The town of East Porterville sits nestled between Fresno and Bakersfield, at the foothills of California’s Sierra Nevada Mountains. The rural community of about 7,300 residents lacks streetlights and proper roads. There’s no movie theater, no park, and, until very recently, there was barely running water. It has been dubbed “ground zero” of California’s drought, which has officially entered its sixth year.
Tomas Garcia, 51, is one of the many Latinx immigrants who live there. He left Mexico for the U.S. in the ’80s and has been in East Porterville since the ’90s. When the shower abruptly shut off on one his daughters in April 2014, he went to examine his well and discovered that the water had run out. And his wasn’t the only one: About 500 private wells had gone dry in East Porterville, according to the California Department of Water Resources [PDF]—not surprising given that the area had received just 56 percent of its average annual rainfall that year.
Community members did not sit by idly. They called local organizations like the Community Water Center to determine how to get water back into their homes—not a simple feat for a place like East Porterville. An unincorporated town, it does not have a city council or representative body to speak up for its residents. Tulare County is responsible for the town’s operations, but, as a 2013 report by PolicyLink found, these communities are “systematically underserved in the overall allocation of public resources and are frequently left out of local decision-making processes.”
Without a basic governance, unincorporated towns also often lack basic infrastructure like potable drinking water, sewage systems, sidewalks and public transit. Even when East Porterville had running water, Tulare County Health and Human Services ran tests and found it was contaminated with nitrates, which the CDC has linked to decreased blood pressure, headaches, vomiting and, in rare cases, death.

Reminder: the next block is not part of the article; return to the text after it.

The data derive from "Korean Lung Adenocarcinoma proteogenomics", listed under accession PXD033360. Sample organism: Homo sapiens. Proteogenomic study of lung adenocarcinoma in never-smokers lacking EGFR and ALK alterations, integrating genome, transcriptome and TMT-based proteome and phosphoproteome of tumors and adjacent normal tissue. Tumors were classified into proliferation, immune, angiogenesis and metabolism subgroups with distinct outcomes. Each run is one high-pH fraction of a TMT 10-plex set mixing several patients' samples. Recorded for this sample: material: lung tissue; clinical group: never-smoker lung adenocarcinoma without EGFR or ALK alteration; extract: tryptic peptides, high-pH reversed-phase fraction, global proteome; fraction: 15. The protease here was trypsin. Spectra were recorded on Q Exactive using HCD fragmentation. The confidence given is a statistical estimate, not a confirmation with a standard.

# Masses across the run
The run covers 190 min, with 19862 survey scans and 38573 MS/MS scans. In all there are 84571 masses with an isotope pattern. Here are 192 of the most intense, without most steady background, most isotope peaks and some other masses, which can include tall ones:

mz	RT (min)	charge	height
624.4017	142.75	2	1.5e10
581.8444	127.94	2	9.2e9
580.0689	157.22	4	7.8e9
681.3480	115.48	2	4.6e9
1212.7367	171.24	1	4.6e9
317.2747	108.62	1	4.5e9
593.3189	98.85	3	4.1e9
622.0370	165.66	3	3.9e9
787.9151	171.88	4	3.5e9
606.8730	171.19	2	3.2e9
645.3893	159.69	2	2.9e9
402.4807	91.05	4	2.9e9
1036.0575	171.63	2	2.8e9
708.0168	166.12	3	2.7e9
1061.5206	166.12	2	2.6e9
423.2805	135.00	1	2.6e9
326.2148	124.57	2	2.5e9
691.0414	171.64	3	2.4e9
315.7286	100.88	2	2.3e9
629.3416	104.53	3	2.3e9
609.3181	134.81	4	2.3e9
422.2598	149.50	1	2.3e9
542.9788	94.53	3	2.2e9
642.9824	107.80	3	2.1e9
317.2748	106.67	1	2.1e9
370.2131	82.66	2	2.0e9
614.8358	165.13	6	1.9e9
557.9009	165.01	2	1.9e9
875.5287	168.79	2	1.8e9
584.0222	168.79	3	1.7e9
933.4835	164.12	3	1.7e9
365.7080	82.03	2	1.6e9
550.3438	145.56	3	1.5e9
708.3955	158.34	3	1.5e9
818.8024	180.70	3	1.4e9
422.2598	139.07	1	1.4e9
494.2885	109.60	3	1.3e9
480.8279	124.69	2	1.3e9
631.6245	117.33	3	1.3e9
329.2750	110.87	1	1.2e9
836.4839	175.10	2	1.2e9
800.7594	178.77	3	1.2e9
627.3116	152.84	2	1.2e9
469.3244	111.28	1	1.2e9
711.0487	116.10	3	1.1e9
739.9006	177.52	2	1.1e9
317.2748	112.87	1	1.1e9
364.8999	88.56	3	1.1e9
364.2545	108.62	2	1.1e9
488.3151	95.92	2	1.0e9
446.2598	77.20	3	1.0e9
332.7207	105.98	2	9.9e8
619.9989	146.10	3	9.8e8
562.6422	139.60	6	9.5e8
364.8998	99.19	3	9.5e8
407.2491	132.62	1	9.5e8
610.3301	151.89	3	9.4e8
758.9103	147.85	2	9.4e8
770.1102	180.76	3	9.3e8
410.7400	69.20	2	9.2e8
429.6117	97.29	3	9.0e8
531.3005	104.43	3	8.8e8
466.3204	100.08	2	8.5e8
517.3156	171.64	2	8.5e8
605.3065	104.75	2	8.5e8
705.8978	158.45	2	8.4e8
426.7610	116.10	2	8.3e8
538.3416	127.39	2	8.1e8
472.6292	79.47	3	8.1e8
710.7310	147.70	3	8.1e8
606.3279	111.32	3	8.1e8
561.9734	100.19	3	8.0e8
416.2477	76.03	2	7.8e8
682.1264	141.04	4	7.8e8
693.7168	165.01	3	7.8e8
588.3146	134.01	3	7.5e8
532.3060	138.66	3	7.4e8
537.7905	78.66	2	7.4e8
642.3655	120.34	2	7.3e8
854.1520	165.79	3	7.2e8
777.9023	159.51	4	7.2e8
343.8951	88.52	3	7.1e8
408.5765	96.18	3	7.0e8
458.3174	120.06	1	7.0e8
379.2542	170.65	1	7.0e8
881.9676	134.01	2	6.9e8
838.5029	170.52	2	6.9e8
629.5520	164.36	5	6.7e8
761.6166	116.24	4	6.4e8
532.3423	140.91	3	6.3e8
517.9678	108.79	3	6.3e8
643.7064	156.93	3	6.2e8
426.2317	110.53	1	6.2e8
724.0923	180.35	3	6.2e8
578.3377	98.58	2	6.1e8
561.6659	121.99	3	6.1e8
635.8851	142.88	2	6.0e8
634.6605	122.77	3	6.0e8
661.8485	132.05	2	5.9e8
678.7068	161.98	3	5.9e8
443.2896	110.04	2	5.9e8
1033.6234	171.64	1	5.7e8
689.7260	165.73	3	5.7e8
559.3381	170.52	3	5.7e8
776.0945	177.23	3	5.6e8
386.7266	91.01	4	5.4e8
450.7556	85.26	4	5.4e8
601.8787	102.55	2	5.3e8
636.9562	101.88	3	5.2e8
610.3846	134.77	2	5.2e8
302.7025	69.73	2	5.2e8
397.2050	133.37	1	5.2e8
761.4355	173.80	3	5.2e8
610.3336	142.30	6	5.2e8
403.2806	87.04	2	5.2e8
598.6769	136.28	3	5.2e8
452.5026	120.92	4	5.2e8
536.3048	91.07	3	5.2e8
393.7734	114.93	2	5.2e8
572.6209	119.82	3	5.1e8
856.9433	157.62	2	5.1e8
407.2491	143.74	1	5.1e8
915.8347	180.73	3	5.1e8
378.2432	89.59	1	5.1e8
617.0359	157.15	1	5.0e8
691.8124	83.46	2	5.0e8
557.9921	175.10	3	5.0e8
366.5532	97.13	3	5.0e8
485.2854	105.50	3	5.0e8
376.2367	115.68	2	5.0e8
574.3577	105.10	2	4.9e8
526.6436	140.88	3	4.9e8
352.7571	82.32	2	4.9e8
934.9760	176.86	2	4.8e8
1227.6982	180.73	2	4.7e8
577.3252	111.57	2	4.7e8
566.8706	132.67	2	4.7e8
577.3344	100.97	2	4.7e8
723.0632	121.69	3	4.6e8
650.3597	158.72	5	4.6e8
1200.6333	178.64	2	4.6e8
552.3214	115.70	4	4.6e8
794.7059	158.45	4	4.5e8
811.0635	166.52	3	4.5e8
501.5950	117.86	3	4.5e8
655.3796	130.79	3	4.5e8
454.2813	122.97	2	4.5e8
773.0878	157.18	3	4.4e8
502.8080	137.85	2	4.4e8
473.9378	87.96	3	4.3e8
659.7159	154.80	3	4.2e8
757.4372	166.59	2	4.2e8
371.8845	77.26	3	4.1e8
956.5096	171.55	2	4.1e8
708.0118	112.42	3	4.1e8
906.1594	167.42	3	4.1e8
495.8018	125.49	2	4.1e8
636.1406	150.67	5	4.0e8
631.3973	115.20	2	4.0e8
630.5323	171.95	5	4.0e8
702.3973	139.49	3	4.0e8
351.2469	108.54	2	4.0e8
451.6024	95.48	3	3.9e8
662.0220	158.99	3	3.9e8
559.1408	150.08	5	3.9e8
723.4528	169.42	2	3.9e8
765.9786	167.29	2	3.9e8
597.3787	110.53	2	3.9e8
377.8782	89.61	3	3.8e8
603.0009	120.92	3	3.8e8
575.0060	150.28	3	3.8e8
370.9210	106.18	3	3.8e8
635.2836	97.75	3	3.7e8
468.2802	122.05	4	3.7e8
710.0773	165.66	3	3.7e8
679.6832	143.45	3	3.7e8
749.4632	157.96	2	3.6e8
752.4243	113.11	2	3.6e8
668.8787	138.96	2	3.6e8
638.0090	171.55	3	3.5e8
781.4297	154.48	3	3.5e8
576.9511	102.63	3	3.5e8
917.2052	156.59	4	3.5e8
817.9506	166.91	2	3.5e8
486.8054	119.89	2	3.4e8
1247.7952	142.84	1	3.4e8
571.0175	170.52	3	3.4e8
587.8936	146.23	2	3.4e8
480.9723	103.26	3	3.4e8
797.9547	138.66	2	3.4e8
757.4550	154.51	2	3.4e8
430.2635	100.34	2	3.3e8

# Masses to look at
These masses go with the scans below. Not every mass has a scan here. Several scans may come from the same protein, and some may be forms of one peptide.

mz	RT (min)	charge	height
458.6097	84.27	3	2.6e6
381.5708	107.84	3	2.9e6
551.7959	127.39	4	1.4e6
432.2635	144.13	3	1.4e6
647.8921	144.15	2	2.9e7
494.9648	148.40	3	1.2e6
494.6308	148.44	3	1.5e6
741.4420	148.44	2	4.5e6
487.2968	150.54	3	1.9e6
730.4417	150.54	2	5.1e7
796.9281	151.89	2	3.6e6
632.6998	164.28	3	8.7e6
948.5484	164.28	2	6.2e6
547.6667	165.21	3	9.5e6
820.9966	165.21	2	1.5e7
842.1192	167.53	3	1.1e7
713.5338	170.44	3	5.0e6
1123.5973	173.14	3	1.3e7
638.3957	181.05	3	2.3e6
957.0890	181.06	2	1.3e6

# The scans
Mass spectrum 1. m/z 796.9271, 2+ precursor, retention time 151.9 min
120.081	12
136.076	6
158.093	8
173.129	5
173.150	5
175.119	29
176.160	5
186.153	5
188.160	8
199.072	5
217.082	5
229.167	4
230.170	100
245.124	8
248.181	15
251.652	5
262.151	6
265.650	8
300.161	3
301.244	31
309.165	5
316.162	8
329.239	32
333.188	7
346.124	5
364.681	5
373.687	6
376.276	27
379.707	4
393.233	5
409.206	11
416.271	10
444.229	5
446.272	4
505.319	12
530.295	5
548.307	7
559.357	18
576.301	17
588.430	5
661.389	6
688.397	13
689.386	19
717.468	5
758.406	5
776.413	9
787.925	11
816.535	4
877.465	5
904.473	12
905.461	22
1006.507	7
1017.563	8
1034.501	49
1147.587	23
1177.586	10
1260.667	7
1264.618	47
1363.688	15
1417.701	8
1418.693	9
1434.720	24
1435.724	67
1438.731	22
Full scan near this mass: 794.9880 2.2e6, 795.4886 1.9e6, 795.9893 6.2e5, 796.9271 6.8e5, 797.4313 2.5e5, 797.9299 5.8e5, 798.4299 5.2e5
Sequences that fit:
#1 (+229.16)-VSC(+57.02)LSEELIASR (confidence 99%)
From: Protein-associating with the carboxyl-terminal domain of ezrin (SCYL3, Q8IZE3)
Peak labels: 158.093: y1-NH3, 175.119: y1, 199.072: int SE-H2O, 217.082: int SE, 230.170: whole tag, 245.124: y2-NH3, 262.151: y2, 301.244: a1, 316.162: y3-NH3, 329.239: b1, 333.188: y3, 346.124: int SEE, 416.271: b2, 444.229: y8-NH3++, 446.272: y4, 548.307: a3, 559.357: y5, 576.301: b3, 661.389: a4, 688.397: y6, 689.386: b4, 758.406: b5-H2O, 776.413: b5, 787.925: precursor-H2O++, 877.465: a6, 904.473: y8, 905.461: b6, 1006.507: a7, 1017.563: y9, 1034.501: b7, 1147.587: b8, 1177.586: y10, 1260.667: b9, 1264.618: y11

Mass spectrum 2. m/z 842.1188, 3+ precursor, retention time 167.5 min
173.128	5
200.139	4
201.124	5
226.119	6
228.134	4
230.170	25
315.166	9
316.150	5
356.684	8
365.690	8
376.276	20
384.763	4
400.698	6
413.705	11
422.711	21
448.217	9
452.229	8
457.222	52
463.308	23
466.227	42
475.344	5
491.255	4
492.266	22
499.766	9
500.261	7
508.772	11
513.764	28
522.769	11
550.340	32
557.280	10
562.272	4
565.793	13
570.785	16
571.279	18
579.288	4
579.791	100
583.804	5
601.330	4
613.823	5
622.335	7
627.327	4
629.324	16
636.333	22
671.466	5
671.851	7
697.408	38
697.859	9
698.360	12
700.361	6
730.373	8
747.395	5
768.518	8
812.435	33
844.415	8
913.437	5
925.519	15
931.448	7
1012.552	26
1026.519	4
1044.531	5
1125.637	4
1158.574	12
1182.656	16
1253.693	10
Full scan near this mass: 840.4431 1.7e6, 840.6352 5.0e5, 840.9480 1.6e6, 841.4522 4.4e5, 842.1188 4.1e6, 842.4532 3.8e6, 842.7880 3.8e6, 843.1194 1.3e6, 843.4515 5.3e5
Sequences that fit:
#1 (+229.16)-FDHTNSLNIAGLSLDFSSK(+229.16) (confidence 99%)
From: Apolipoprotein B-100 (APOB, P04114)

“[The drought has] taken a fragile system and pushed it over the edge by drying out or getting wells low enough that the dilution factor isn’t effective in solving contaminant issues,” says Chione Flegal, an author on the PolicyLink report.
While most incorporated towns have access to a water distribution system connected to a city or other entity, East Porterville residents relied solely on groundwater from private wells. Garcia recalls how stressful that first year without running water was: “Me and many others in the community had to lug it from friends’ homes or from work, asking for favors here and there…but you don’t want to leave your home.”
In the following years since the wells ran dry, Garcia and other residents had to rely on bottled water and 2,500-gallon tanks to shower, cook and clean. Government officials waited months before providing these emergency supplies—and it cost the state $570,000 a month to maintain when they finally did.
This year, the town began slowly transitioning to a new water source: the City of Porterville just three miles to the west. On August 19, the first home was connected. So far, at least 31 residences have running water again, and the city is connecting five more each week, according to the Department of Water Resources’ public information officer. The plan is to connect 500 homes before 2017 and the remaining 1,300 by 2018.
“These situations can go on for years and years,” says Erasto Teran, the water education and outreach specialist at the Community Water Center. “But this project hasn’t even taken six months because everyone has done their part.” Everyone includes the state, county, the City of Porterville and East Porterville. Discussions and negotiations began in February when East Porterville for Water Justice was born to create a formal entity to represent the community.
“It gives them a sense of legitimacy and confidence to be able to engage with their decision makers and say, ‘Hey, I’m not just here talking for myself. I’m talking for my entire community,’” says Ryan Jensen, a community water solutions coordinator at the center.
“[Residents] also want sidewalks and streetlights,” says Teran. “No one can stop them now. They’re going to continue improving their community.” Though they have not begun organizing for these projects yet—running water is still the top priority—East Porterville knows they have the skills and willpower to get it done. Initital steps have included opening communication with legislators in Sacramento.
As for Garcia, he’s prepared to knock on as many doors as he needs to move his community forward. He’s glad he didn’t leave East Porterville back when his daughters suggested it. “If we move, this place will still have problems,” Garcia says. “We’ve got to confront them.”